// Compute specular surface reflection (brdf)
    if (Ks > 0) {
      spec = specular(Nn,Vn,roughness);
    // Compute diffuse surface reflection (brdf)
    // (Normally one should not add diffuse and subsurface; pick one)
    if (Kd > 0) {
      diff = diffuse(Nn);
    // Compute ray-traced subsurface scattering bssrdf: singlescatter
    // and/or dipole diffusion or beamdiffusion
    if (Ksss > 0) {
      sss = subsurface("raytraced",
                       P, Nn,
                       "type", type,
                       "scattering", scattering,
                       "absorption", absorption,
                       "ior", ior, "g", g,
                       "samples", samples);
    Ci = Ks*spec + Kd*diff*Cs + Ksss*sss;
  } else {
    // Compute direct illumination (ambient and diffuse; no specular)
    // on the outside of the surface.
    // (Note that there is no mult by Cs here -- if there were, we'd
    // be multiplying by the surface color both going in and out of
    // the surface, leading to too saturated a color.
    // Alternatively, multiply by sqrt(Cs) both going in and out.)
    amb = ambient();
    diff = diffuse(Nn);    // (or -Ns if shadingnormal used)
    Ci = amb + diff;

  // Set Ci and Oi
  Ci *= Os;
  Oi = Os;

The RIB file is:

FrameBegin 1

Format 340 340 1
ShadingInterpolation "smooth"
ShadingRate 0.25   # to avoid aliasing on circlelight edge on matte material
PixelSamples 6 6
PixelFilter "box" 1 1
Display "square_ssstypes1" "it" "rgba"
Projection "perspective" "fov" 15.4895
Translate 0 0 100


  Attribute "visibility" "diffuse" 1
  Attribute "trace" "bias" 0.0001

  # Light source
  LightSource "circlelight" 1
    "float intensity" 2.5
    "point center" [0 0 0]
    "float radius" 8

  # Surface strips with various subsurface scattering models

  # --- Top row: single scattering ---

  # Ideal diffuse brdf
    Color 0.071 0.062 0.050   # attempt at matching MC single-scattering color
    Surface "sssdemo"
      "float Kd" 1.0 "float Ksss" 0.0
    Polygon "P" [ -12 12 0  0 12 0  0 4 0  -12 4 0 ]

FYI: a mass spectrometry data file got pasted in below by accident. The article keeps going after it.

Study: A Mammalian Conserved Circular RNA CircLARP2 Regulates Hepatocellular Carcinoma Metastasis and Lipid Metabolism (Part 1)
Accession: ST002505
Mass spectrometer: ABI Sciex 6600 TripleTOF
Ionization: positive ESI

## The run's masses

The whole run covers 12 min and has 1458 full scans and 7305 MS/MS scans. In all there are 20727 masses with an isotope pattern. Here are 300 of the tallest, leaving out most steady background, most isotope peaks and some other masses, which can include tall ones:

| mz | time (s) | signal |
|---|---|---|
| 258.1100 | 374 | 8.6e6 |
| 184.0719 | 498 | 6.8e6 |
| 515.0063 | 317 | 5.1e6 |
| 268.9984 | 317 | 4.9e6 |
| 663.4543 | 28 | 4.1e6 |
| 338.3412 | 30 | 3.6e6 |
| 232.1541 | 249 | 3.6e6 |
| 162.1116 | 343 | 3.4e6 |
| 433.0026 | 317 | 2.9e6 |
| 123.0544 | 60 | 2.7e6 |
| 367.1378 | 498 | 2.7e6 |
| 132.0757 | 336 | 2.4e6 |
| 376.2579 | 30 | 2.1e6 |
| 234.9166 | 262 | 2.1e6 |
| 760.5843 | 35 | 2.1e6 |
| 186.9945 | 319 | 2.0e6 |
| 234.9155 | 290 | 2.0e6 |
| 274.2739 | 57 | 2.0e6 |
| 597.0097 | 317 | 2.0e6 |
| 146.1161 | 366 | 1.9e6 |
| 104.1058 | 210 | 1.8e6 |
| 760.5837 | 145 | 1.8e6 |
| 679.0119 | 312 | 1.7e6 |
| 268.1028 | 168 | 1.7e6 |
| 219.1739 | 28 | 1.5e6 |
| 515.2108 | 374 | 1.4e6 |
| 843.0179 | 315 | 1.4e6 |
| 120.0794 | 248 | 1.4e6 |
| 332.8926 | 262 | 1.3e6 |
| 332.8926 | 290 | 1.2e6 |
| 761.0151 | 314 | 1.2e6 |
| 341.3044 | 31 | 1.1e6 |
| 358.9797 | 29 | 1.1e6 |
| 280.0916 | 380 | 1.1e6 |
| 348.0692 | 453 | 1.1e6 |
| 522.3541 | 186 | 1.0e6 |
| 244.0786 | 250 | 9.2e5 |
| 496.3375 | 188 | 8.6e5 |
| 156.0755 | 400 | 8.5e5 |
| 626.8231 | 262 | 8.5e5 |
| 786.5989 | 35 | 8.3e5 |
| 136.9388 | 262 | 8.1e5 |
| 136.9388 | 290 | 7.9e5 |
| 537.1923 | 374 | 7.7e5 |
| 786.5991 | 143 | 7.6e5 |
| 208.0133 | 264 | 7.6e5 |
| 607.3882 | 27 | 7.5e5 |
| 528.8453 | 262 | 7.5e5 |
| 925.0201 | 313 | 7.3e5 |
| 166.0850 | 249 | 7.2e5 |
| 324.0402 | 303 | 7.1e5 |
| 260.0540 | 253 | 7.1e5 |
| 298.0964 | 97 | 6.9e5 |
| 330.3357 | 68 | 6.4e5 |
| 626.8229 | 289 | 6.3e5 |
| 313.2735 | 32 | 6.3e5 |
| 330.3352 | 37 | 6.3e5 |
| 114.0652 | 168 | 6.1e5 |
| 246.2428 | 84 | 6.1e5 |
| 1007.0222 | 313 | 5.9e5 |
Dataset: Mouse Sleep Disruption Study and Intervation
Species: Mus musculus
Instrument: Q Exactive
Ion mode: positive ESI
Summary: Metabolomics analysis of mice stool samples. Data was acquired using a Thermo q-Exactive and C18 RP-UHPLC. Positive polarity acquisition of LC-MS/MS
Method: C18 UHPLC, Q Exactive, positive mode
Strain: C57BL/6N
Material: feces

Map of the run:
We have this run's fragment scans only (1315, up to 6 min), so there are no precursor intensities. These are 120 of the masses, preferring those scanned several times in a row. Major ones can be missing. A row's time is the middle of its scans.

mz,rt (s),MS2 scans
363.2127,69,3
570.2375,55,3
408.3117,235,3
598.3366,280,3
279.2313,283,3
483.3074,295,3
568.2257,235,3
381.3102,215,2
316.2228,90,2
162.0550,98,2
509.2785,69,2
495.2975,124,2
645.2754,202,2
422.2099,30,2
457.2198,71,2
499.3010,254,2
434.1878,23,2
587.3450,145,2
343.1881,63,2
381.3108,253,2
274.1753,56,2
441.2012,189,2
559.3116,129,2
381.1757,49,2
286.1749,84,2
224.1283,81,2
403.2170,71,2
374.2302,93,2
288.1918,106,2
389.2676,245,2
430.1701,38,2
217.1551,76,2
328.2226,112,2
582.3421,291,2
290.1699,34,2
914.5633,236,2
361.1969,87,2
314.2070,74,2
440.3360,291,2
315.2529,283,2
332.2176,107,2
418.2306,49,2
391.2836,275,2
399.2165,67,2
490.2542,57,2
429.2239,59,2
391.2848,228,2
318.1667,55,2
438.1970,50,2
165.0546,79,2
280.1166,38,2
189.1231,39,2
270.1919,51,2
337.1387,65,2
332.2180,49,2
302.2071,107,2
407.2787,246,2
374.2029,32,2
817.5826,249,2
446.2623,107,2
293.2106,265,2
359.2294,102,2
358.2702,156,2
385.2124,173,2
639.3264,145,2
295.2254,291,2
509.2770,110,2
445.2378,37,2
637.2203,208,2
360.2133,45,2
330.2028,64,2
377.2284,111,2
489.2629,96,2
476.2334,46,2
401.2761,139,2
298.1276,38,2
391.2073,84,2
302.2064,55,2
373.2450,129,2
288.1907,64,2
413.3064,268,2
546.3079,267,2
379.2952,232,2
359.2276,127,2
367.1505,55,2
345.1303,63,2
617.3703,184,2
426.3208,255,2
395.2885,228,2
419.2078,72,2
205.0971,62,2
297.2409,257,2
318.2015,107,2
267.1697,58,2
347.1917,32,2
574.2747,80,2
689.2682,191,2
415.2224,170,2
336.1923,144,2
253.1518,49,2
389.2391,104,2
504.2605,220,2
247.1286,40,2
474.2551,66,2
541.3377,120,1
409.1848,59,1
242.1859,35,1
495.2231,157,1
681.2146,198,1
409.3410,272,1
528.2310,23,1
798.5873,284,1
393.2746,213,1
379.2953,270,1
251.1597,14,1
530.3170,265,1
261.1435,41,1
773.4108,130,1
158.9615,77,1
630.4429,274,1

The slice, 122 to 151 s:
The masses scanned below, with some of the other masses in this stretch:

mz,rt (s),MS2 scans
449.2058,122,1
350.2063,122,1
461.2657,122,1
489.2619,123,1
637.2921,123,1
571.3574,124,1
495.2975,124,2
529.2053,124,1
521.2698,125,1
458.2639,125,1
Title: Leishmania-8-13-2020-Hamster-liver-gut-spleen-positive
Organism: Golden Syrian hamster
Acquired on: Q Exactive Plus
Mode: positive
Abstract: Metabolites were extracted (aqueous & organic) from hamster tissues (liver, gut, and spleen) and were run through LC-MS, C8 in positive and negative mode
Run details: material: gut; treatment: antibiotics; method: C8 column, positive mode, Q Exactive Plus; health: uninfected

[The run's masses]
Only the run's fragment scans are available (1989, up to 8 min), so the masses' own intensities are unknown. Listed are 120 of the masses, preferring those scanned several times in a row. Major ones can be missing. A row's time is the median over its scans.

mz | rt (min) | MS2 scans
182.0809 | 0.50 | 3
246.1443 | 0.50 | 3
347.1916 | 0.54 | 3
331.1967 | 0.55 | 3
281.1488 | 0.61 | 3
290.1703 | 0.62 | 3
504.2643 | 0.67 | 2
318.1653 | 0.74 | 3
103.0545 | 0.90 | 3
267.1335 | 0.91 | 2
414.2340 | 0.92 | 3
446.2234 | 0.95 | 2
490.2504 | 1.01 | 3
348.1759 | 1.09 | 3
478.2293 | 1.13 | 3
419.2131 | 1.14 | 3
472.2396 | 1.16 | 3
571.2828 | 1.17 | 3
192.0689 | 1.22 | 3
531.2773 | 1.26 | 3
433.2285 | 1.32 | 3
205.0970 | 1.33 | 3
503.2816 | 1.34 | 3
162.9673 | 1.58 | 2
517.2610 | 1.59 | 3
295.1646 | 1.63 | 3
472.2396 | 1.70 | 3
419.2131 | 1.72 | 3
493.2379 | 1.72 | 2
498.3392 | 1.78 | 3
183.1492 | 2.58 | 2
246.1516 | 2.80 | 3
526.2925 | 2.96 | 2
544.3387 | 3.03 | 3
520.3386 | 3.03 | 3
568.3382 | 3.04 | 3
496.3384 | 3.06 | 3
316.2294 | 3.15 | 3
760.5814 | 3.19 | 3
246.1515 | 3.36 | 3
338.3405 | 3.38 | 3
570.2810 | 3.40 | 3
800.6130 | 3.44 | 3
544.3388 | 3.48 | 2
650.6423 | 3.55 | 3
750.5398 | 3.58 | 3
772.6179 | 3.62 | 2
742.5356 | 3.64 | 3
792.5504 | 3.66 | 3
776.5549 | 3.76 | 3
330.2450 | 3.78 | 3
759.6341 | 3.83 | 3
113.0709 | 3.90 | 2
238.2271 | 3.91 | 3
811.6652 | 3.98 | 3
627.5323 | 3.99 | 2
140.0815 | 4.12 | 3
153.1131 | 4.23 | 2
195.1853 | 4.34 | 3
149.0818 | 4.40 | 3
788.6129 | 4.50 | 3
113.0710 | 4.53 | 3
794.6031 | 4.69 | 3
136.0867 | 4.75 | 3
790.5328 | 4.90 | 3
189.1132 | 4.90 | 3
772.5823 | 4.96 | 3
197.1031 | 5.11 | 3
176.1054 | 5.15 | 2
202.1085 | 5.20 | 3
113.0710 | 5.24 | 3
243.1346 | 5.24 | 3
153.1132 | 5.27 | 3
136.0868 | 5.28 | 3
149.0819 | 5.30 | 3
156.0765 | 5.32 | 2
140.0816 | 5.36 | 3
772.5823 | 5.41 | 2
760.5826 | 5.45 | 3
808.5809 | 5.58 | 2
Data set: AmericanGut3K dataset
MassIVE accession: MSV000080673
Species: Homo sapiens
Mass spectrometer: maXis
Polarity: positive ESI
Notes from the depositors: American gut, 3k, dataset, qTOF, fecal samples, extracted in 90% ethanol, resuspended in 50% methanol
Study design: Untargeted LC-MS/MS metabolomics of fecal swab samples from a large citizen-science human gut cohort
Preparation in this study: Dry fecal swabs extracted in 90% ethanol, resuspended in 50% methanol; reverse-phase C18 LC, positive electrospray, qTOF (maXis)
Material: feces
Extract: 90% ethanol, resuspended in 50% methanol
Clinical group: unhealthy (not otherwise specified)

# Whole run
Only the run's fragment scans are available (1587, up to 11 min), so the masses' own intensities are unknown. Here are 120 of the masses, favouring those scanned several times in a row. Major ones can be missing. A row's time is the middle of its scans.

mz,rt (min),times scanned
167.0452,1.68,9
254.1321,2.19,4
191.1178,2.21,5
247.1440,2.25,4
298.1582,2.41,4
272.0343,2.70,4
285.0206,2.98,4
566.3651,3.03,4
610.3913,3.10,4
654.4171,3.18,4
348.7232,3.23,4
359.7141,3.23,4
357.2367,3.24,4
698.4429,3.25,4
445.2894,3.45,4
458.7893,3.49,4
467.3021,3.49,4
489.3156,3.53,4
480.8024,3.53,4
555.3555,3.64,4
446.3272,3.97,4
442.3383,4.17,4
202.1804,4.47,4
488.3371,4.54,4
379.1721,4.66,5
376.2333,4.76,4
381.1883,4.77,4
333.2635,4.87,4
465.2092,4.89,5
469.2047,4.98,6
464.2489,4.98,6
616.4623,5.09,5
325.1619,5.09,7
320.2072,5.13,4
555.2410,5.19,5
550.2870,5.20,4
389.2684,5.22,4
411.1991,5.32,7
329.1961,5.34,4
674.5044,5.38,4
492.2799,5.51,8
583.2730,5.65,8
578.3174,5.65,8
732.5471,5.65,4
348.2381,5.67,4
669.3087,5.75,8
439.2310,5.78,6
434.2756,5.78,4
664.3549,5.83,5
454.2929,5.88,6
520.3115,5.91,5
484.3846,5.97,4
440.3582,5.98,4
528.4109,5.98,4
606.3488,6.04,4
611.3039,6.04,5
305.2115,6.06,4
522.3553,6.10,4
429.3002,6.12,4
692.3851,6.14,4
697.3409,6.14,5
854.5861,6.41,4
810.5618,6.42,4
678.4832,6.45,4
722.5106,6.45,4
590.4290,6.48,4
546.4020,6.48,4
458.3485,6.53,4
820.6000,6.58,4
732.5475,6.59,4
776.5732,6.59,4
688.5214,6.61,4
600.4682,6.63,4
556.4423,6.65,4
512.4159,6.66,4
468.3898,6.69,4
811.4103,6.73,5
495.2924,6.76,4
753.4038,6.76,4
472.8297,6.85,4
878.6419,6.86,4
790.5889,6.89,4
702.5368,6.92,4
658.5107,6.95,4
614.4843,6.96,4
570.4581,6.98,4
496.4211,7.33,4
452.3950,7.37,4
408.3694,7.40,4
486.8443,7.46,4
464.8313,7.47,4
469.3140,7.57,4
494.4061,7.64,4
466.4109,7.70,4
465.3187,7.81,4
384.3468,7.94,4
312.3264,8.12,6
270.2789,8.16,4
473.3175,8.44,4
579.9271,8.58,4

# New diffuse single-scattering model
    Surface "sssdemo"
      "string type" "singlescatter"
      "color scattering" [0.74 0.88 1.01]
      "color absorption" [0.032 0.17 0.48]
      "float ior" 1.3
      "float samples" 600
    Polygon "P" [ 0 12 0  12 12 0  12 4 0  0 4 0 ]

  # --- Middle row: diffusion approximations of multiple scattering ---

  # Classic dipole diffusion model
    Surface "sssdemo"
      "float Ksss" 0.82
      "string type" "dipolediffusion"   # same as "ssdiffusion"
      "color scattering" [0.74 0.88 1.01]
      "color absorption" [0.032 0.17 0.48]
      "float ior" 1.3
      "float samples" 600
    Polygon "P" [ -12 4 0  0 4 0  0 -4 0  -12 -4 0 ]

  # New diffusion model
    Surface "sssdemo"
      "float Ksss" 0.95   # beam diffusion peak is a bit too bright
      "string type" "beamdiffusion"
      "color scattering" [0.74 0.88 1.01]
      "color absorption" [0.032 0.17 0.48]
      "float ior" 1.3
      "float samples" 600
    Polygon "P" [ 0 4 0  12 4 0  12 -4 0  0 -4 0 ]

  # --- Bottom row: single- plus multiscattering ---

  # Dipole diffusion and matte
    Color 0.65 0.25 0.10   # attempt at matching MC all-scattering color
    Surface "sssdemo"
      "float Kd" 0.1 "float Ksss" 0.82
      "string type" "dipolediffusion"   # same as "ssdiffusion"
      "color scattering" [0.74 0.88 1.01]
      "color absorption" [0.032 0.17 0.48]
      "float ior" 1.3
      "float samples" 600
    Polygon "P" [ -12 -4 0  0 -4 0  0 -12 0  -12 -12 0 ]

  # New diffusion model and diffuse single scattering
    Surface "sssdemo"
      "float Ksss" 0.95   # beam diffusion peak is a bit too bright
      "string type" "beamdiffusion,singlescatter"
      "color scattering" [0.74 0.88 1.01]
      "color absorption" [0.032 0.17 0.48]
      "float ior" 1.3
      "float samples" 600
    Polygon "P" [ 0 -4 0  12 -4 0  12 -12 0  0 -12 0 ]